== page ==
Name: Antony Gormley’s beach sculptures.

Age: 20.

Appearance: “Like something out of Ann Summers.”

I beg your pardon? Sorry, what about if I said “a vibrator collection” instead?

That’s also quite offensive. Listen, don’t shoot the messenger. I didn’t write these descriptions; they’re by people who have to look at the artworks every day.

I’m going to need more explanation. OK: a collection of 1.2-metre-long cast-iron sculptures that each weigh up to a tonne were placed on Aldeburgh beach in Suffolk in August.

Art on the beach? That sounds lovely. Did Gormley put them there himself? No. He made the sculptures, entitled Quartet (Sleeping), in 2001. They were bought by Caroline Wiseman, an art collector, who subsequently put them on the beach “for the cultural benefit of the town”.

Quartet (Sleeping) by Antony Gormley on Aldeburgh beach
The sculptures were made by Gormley in 2001. Photograph: Caroline Wiseman

And is the town super-jazzed about it? Not really. Although Wiseman has called the sculptures “beautiful”, comparing them to sleeping seals, many residents have pointed out that they look a bit like, well …

Something out of Ann Summers? Exactly, yes.

Philistines! Not quite. Aldeburgh beach is also home to a sculpture by the artist Maggi Hambling – a giant scallop placed there in 2003 in tribute to the composer Benjamin Britten, a former resident.

How much did they have to shell out for that one? Oh, behave. You may know Hambling as the artist of a contentious sculpture in north London of the feminist pioneer Mary Wollstonecraft.

What was wrong with that one? Many Wollstonecraft champions had waited decades for the heroine of the women’s movement to be honoured with the grandeur she deserved, only to find the statue of a naked figure a bit lacking in clothing.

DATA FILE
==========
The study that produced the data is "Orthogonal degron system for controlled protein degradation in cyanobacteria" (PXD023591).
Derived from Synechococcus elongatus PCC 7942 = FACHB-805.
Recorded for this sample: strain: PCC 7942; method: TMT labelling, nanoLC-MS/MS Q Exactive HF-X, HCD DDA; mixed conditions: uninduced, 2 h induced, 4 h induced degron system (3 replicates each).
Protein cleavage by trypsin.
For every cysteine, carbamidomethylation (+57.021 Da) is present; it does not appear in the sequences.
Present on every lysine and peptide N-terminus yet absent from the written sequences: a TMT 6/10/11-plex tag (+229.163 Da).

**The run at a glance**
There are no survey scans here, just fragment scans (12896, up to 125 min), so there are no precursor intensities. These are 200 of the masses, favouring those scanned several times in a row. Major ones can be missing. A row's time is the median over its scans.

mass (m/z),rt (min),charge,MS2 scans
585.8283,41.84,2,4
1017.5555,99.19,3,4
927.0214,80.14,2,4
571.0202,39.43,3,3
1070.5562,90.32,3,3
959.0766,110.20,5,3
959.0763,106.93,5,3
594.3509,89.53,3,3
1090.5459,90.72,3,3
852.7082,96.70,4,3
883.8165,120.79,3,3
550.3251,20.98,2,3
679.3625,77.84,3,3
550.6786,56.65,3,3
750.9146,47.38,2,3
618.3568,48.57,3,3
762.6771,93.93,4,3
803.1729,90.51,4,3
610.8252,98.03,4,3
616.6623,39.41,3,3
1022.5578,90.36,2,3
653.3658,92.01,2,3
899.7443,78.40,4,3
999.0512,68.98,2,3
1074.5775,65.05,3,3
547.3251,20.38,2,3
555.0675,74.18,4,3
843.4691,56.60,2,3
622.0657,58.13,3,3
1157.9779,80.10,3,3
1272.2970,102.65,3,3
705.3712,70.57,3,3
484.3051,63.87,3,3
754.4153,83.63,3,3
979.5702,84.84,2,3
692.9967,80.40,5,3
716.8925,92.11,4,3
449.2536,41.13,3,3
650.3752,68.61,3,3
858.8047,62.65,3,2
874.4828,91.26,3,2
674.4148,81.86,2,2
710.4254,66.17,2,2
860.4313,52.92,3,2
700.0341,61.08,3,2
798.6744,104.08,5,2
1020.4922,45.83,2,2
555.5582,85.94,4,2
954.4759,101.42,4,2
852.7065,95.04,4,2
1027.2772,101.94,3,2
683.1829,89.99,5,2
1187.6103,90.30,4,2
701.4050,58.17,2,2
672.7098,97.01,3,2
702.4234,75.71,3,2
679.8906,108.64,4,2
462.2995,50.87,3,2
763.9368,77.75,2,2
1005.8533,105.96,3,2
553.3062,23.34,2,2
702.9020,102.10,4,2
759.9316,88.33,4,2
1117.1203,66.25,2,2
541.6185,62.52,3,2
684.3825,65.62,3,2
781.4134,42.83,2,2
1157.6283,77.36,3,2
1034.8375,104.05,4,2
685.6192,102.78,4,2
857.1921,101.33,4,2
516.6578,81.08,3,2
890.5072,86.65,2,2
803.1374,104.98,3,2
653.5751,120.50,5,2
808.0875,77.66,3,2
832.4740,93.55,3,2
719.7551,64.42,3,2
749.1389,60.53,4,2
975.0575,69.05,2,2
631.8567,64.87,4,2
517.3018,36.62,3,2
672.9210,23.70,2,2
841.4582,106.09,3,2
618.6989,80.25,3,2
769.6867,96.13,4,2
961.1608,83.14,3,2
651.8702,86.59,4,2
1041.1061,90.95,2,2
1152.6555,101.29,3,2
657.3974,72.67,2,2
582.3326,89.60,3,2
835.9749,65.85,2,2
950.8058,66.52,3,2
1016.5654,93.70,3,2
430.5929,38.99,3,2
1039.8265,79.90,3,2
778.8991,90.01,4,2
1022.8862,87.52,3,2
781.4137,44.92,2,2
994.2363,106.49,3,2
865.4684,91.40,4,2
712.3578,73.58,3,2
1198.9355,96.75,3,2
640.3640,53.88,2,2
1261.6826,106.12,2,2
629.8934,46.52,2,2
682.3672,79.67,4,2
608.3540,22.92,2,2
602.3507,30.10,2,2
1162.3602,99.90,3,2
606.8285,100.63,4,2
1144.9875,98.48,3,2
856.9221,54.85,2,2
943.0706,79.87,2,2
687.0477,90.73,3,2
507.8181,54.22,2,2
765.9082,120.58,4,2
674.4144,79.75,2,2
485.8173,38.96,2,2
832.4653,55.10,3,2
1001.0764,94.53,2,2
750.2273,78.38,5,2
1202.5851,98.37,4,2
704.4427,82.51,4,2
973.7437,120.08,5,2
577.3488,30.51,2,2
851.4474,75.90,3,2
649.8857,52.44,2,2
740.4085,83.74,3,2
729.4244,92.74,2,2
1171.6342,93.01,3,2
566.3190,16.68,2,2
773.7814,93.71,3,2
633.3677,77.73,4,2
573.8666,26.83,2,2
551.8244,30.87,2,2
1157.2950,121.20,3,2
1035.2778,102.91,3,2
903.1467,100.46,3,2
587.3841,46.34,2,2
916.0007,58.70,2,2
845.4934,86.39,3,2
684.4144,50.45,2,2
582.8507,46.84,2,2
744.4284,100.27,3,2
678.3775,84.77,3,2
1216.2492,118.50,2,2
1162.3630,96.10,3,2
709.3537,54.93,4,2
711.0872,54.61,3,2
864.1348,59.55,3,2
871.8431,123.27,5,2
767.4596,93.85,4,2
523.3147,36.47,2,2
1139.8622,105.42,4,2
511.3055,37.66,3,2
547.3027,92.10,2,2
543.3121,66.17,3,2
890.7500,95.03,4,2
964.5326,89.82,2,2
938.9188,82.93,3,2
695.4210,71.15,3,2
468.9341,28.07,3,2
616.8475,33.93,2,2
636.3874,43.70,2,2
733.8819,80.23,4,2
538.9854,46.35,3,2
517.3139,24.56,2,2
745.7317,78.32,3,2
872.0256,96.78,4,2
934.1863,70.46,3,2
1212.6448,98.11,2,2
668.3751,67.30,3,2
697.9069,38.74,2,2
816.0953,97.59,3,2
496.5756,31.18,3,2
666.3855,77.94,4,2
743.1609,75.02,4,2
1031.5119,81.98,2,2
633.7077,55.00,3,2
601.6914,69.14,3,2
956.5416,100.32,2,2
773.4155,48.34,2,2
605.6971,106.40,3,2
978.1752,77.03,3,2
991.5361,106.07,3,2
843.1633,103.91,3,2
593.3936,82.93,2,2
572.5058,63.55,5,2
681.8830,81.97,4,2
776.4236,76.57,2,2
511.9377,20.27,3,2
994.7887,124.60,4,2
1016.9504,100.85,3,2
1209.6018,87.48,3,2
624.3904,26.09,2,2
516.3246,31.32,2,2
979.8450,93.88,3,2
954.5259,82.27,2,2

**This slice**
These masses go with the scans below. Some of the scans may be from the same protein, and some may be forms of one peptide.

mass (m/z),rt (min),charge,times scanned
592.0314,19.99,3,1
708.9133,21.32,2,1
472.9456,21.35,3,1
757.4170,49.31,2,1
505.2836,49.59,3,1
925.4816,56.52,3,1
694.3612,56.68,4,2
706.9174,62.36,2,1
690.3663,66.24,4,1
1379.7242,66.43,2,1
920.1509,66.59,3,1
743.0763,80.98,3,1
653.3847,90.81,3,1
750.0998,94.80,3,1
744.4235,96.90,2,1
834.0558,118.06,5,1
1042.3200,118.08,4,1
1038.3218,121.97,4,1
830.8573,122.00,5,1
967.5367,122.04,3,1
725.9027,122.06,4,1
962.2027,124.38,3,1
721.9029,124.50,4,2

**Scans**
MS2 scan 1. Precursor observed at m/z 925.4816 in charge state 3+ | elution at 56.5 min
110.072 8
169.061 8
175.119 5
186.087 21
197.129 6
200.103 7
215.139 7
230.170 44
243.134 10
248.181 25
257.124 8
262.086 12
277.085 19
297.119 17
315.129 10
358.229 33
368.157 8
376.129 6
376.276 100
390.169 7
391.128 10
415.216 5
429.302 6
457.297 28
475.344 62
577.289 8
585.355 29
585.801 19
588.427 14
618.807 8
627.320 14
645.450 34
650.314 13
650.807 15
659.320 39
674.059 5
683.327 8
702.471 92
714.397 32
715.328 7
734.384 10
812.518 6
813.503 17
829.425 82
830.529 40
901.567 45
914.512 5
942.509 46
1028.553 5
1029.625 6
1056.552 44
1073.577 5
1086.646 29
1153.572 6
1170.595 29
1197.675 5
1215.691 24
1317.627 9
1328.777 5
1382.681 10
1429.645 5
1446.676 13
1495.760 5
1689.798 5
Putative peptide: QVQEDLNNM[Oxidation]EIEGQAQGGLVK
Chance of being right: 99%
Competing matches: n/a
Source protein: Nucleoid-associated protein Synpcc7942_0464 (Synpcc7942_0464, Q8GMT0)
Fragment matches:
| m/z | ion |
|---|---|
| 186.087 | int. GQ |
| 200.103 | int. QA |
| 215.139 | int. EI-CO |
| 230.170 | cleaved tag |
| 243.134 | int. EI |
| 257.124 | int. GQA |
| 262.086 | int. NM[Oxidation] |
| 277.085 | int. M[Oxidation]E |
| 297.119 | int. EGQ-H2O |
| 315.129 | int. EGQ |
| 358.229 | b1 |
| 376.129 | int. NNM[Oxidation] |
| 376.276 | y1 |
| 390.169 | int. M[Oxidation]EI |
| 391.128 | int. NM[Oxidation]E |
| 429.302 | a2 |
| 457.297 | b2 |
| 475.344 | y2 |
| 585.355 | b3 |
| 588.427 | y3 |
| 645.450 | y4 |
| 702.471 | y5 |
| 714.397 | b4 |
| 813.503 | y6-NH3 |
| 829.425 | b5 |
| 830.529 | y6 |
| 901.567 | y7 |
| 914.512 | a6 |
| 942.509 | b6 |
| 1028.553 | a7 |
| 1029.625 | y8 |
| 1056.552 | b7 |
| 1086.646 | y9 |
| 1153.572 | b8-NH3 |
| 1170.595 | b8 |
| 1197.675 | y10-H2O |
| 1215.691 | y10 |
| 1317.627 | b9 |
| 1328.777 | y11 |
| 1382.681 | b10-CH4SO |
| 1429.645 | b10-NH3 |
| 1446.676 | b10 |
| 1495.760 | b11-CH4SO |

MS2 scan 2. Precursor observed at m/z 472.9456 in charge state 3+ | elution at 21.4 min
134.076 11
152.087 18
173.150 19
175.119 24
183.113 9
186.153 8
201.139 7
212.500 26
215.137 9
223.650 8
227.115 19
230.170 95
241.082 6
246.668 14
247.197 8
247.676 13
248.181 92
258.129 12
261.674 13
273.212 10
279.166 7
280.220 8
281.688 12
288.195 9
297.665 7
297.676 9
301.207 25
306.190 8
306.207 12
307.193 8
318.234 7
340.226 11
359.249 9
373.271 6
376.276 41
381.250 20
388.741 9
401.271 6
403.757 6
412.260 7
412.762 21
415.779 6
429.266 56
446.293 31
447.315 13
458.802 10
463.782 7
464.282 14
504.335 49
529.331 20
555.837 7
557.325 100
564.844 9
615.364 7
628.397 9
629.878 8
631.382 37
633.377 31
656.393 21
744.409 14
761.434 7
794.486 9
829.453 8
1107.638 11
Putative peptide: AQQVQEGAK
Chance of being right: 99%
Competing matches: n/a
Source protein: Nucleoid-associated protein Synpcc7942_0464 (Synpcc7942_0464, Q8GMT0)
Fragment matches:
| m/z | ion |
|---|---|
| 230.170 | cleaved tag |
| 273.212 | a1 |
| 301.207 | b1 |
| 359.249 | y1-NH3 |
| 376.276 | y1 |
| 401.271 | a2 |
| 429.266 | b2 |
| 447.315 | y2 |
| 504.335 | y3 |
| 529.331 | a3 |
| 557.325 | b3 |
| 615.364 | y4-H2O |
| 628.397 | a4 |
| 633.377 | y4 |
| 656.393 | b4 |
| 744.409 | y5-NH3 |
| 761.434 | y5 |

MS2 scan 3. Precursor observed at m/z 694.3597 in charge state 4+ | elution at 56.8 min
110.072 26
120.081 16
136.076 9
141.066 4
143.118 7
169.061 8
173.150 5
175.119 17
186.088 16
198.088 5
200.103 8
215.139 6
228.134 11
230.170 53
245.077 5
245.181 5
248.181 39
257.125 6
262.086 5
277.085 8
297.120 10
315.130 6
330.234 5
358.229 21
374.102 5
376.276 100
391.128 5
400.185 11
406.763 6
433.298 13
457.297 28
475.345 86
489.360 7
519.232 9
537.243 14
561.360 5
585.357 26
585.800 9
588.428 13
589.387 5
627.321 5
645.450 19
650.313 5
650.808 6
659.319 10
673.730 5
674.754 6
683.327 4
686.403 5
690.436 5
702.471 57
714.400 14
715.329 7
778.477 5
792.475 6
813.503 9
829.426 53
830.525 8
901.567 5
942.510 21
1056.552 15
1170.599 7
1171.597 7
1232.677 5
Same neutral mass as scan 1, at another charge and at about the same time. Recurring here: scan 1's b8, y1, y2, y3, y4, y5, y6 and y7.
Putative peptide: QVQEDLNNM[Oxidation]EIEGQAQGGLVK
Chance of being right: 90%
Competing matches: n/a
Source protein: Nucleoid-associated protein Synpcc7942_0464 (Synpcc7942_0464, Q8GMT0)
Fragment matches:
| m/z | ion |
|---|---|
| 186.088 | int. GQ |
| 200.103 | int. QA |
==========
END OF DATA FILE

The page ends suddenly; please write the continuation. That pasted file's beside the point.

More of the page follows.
Aldeburgh got off lightly, then. What will happen to the Gormley sculptures? That’s up to East Suffolk council. Wiseman has submitted a retrospective planning application for the sculptures to remain on the beach in the long term, but the fury of the locals may mean they are removed.

Seems a bit harsh. At least they aren’t likely to harm people. Not like Thomas Heatherwick’s B of the Bang sculpture in Manchester, a £2m collection of huge metal spikes that had to be fenced off in 2005 when the spikes started plummeting to the ground.

Ouch. What happened to that one? Part of it was melted down for scrap metal in 2012, raising £17,000 for the council.

Oh dear. While Quartet (Sleeping) may be open to phallic interpretation, it’s not nearly as suggestive as, say, Joep van Lieshout’s Domestikator, a 12-metre-tall geometric structure that appeared to depict bestiality. The Dutch artist’s work was so controversial that the the Louvre declined to show it.

But isn’t the role of public art to provoke debate by making people recontextualise their surroundings? Theoretically, yes. At the same time, some people don’t want to explain to their children on a nice day out why a man is fornicating with a dog.

Do say: “Gormley’s Aldeburgh sculptures look like something out of Ann Summers.”

Don’t say: “Ann Summers’ new line of one-tonne metal sex toys will be released later this year.”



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